Trustworthy Systems

Challenges of temporal isolation


Gernot Heiser

    School of Computer Science and Engineering
    Sydney 2052, Australia


Invited Dagstuhl Seminar


Spatial isolation is well-supported by present hardware and software, e.g. the seL4 microkernel has been proved to support spatial isolation, including the absence of covert storage channels. While the formal arguments about seL4 presently only apply to a single-core version, the extension its functional verification to multicore hardware is in progress, and unlikely to produce issues in terms of spatial isolation.

In contrast, temporal isolation is not only harder to verify, hardware is becoming less predictable, thanks to an increasing number of performance-enhancement tricks, generally based on some form of caching and dynamic scheduling of resources. This makes it increasingly difficult, and in cases impossible, to bound and control non-determinism.

I argue that computer architects have essentially abandoned the instruction-set architecture (ISA) as the contract between hardware and software: by just referring to the ISA, it is impossible to guarantee safety (timeliness) and security (absence of timing channels).

I argue further that it is hopeless to address this problem unless architects agree to a usable contract, i.e. extend the ISA so that timing effects become visible (and thus analysable) or controllable.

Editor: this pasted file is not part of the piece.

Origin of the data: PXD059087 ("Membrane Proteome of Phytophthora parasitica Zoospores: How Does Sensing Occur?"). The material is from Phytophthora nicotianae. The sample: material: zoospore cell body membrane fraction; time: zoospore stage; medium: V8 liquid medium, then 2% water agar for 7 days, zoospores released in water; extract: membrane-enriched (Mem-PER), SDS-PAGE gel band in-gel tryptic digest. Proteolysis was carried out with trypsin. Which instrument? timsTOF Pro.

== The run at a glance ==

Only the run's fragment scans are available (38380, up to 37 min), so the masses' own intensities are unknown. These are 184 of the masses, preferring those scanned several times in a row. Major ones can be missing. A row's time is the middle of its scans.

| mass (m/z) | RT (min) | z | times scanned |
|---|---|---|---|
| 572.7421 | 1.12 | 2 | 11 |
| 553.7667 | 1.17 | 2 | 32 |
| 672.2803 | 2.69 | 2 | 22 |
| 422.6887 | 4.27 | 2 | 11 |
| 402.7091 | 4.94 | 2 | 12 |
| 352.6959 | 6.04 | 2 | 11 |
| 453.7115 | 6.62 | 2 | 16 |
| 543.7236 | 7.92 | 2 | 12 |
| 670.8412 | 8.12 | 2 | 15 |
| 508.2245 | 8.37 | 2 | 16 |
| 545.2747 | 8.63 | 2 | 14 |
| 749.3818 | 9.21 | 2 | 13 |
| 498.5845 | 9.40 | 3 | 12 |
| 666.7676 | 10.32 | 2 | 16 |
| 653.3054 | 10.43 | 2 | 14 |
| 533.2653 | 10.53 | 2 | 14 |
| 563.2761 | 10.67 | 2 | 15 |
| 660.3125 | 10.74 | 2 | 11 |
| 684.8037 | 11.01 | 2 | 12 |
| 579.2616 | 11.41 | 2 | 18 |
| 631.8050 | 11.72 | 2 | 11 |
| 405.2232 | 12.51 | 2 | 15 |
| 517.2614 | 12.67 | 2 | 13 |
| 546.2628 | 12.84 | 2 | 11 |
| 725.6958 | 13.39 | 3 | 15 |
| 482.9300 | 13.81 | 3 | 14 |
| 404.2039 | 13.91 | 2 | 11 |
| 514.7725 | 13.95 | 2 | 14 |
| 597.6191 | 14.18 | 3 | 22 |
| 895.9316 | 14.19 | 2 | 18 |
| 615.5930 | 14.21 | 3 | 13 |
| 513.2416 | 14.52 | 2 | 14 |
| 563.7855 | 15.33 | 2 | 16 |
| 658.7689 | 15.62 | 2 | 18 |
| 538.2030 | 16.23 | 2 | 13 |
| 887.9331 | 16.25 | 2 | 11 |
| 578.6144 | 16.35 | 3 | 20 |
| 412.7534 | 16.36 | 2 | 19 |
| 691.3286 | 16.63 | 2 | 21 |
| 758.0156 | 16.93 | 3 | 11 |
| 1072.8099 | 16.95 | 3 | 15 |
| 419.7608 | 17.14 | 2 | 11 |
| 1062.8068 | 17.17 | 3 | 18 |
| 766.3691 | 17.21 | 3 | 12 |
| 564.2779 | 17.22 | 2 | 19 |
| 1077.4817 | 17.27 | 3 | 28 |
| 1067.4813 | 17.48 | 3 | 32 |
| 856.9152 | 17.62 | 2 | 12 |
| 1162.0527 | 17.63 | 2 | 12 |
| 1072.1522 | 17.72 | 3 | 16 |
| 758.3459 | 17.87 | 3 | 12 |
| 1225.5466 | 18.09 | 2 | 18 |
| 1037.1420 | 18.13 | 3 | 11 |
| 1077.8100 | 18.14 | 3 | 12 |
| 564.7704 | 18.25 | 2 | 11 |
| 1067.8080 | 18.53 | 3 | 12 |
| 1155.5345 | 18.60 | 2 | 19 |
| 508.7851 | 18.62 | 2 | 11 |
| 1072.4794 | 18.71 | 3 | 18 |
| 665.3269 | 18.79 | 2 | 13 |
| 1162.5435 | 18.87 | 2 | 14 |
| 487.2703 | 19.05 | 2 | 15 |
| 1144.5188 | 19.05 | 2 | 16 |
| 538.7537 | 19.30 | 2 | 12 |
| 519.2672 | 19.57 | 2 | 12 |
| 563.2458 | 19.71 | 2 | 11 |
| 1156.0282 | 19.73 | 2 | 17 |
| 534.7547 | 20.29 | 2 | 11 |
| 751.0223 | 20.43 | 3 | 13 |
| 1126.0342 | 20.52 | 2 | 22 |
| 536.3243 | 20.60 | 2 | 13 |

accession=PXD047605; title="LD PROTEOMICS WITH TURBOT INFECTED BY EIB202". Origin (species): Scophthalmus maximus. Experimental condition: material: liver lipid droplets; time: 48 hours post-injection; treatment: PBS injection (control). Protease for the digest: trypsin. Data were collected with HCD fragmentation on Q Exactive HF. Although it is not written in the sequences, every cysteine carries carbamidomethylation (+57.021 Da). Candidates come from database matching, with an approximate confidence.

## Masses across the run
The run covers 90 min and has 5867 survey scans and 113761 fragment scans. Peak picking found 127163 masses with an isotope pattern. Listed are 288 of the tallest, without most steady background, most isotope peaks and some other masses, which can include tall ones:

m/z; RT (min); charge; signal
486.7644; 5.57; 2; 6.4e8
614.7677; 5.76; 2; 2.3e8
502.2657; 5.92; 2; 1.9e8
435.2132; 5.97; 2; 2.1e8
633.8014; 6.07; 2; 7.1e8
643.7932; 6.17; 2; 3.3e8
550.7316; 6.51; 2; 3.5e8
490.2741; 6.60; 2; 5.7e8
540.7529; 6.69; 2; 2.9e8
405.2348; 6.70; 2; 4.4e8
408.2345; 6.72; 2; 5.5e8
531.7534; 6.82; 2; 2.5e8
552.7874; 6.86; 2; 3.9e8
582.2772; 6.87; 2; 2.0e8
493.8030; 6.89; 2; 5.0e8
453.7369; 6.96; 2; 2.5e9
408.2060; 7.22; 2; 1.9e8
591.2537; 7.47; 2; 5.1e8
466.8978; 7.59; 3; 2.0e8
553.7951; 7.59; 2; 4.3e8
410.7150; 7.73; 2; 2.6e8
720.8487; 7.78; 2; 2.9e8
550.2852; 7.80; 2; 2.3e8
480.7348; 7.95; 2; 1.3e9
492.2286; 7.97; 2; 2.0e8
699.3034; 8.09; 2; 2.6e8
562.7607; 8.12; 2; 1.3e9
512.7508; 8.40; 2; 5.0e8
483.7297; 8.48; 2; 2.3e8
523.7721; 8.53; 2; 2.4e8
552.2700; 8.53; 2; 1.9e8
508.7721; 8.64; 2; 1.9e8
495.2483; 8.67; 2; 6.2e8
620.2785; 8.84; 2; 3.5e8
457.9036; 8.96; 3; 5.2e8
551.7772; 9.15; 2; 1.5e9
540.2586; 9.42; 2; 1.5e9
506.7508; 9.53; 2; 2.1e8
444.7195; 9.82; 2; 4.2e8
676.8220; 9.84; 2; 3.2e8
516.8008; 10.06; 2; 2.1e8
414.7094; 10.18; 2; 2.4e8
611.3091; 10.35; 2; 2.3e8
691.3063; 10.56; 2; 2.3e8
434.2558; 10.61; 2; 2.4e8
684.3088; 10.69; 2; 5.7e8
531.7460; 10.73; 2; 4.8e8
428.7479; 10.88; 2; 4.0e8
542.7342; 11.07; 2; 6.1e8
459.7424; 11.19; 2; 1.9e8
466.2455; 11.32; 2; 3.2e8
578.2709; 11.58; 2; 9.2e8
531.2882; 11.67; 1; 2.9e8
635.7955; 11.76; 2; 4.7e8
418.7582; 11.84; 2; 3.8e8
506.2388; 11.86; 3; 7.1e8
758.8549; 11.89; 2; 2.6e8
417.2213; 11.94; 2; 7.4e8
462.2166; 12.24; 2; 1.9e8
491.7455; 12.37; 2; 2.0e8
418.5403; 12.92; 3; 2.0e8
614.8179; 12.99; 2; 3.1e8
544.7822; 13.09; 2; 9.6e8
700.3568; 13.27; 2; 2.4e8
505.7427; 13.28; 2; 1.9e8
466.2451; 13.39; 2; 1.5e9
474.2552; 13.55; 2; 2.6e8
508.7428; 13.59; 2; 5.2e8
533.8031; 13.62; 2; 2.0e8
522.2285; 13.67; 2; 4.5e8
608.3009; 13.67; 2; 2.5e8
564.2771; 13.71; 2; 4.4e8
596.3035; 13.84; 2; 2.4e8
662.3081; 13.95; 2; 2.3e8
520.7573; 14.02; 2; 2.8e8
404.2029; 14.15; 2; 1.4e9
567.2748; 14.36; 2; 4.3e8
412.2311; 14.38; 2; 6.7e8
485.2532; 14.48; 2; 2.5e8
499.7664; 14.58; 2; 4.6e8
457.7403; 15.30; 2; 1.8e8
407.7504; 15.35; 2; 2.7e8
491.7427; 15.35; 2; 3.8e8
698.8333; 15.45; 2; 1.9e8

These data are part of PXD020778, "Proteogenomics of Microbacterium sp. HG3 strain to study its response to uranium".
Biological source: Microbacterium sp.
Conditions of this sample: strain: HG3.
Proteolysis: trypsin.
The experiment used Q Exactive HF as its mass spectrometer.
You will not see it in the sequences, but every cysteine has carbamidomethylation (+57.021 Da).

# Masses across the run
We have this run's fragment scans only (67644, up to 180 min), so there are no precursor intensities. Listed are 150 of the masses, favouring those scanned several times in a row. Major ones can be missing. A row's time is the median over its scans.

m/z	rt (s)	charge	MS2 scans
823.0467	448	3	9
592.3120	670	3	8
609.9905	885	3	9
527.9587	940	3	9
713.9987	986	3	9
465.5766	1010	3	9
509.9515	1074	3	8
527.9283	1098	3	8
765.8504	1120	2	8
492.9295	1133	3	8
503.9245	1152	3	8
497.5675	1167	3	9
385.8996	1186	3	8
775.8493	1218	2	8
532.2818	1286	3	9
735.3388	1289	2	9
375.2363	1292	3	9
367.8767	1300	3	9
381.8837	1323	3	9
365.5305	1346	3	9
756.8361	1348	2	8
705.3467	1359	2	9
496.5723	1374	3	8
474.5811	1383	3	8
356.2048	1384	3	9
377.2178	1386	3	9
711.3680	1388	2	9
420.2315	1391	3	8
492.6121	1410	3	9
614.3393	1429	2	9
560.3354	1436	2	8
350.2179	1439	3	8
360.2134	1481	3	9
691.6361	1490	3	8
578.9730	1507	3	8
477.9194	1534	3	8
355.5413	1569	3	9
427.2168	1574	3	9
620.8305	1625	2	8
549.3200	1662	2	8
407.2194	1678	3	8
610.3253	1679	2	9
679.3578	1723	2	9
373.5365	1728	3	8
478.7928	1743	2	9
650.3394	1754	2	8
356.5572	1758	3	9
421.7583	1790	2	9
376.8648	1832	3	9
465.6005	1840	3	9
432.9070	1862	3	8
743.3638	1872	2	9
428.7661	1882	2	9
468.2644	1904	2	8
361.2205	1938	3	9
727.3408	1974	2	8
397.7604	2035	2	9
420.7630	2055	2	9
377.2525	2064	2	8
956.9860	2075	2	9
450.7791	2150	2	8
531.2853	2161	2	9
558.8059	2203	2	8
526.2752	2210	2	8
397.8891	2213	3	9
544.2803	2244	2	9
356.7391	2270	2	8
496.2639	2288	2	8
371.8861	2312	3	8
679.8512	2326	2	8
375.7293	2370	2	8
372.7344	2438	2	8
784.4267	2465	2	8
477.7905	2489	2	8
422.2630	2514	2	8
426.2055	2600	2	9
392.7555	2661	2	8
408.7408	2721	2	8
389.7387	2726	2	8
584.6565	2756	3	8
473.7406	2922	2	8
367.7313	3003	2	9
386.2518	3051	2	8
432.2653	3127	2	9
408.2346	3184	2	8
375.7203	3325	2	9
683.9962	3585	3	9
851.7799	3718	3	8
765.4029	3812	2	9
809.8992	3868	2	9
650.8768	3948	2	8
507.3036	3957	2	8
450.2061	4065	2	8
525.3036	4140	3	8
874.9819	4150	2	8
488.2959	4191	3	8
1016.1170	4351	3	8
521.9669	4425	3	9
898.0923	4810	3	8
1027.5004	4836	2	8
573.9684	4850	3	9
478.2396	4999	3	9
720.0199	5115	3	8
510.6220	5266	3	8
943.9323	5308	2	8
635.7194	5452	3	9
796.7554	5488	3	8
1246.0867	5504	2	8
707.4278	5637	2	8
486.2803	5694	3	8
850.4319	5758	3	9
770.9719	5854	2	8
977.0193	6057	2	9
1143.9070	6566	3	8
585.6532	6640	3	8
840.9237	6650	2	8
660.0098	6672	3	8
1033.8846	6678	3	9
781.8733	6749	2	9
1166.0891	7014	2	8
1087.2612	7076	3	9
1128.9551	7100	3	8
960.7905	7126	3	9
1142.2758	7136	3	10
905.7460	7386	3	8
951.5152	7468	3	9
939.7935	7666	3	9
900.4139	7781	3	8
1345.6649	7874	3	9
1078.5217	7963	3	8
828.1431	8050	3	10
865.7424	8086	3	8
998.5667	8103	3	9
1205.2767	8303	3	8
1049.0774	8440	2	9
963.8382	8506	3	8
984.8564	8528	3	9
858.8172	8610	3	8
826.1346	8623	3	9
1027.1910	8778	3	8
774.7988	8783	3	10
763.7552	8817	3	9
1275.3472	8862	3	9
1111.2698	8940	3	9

In particular, there must be time bounds on all operations. In practice, bounding each individual operation (instruction) may not be enough, as this will lead to massively pessimistic bounds. As future hardware will never be fully utilisable (eg one cannot run all cores because they will overheat), this pessimism may be tolerable in many cases. In others, enough information must be available so that it is at least possible to obtain realistic bounds on the execution time of groups of operations, giving software the opportunity to re-introduce determinism at a higher level.

Examples of this are variations produced by shared state such as various forms of caches and interconnects, which produce variations in execution time that break isolation. Establishing safety requires the ability to bound variations. Establishing security is harder, as it requires establishing determinism, at least at some course granularity. This is possible as long as the hardware provides mechanisms to either partition or flush (with bounded latency) any such shared state.

BibTeX Entry

    author           = {Gernot Heiser},
    howpublished     = {Invited Dagstuhl Seminar},
    month            = oct,
    title            = {Challenges of Temporal Isolation},
    year             = {2016}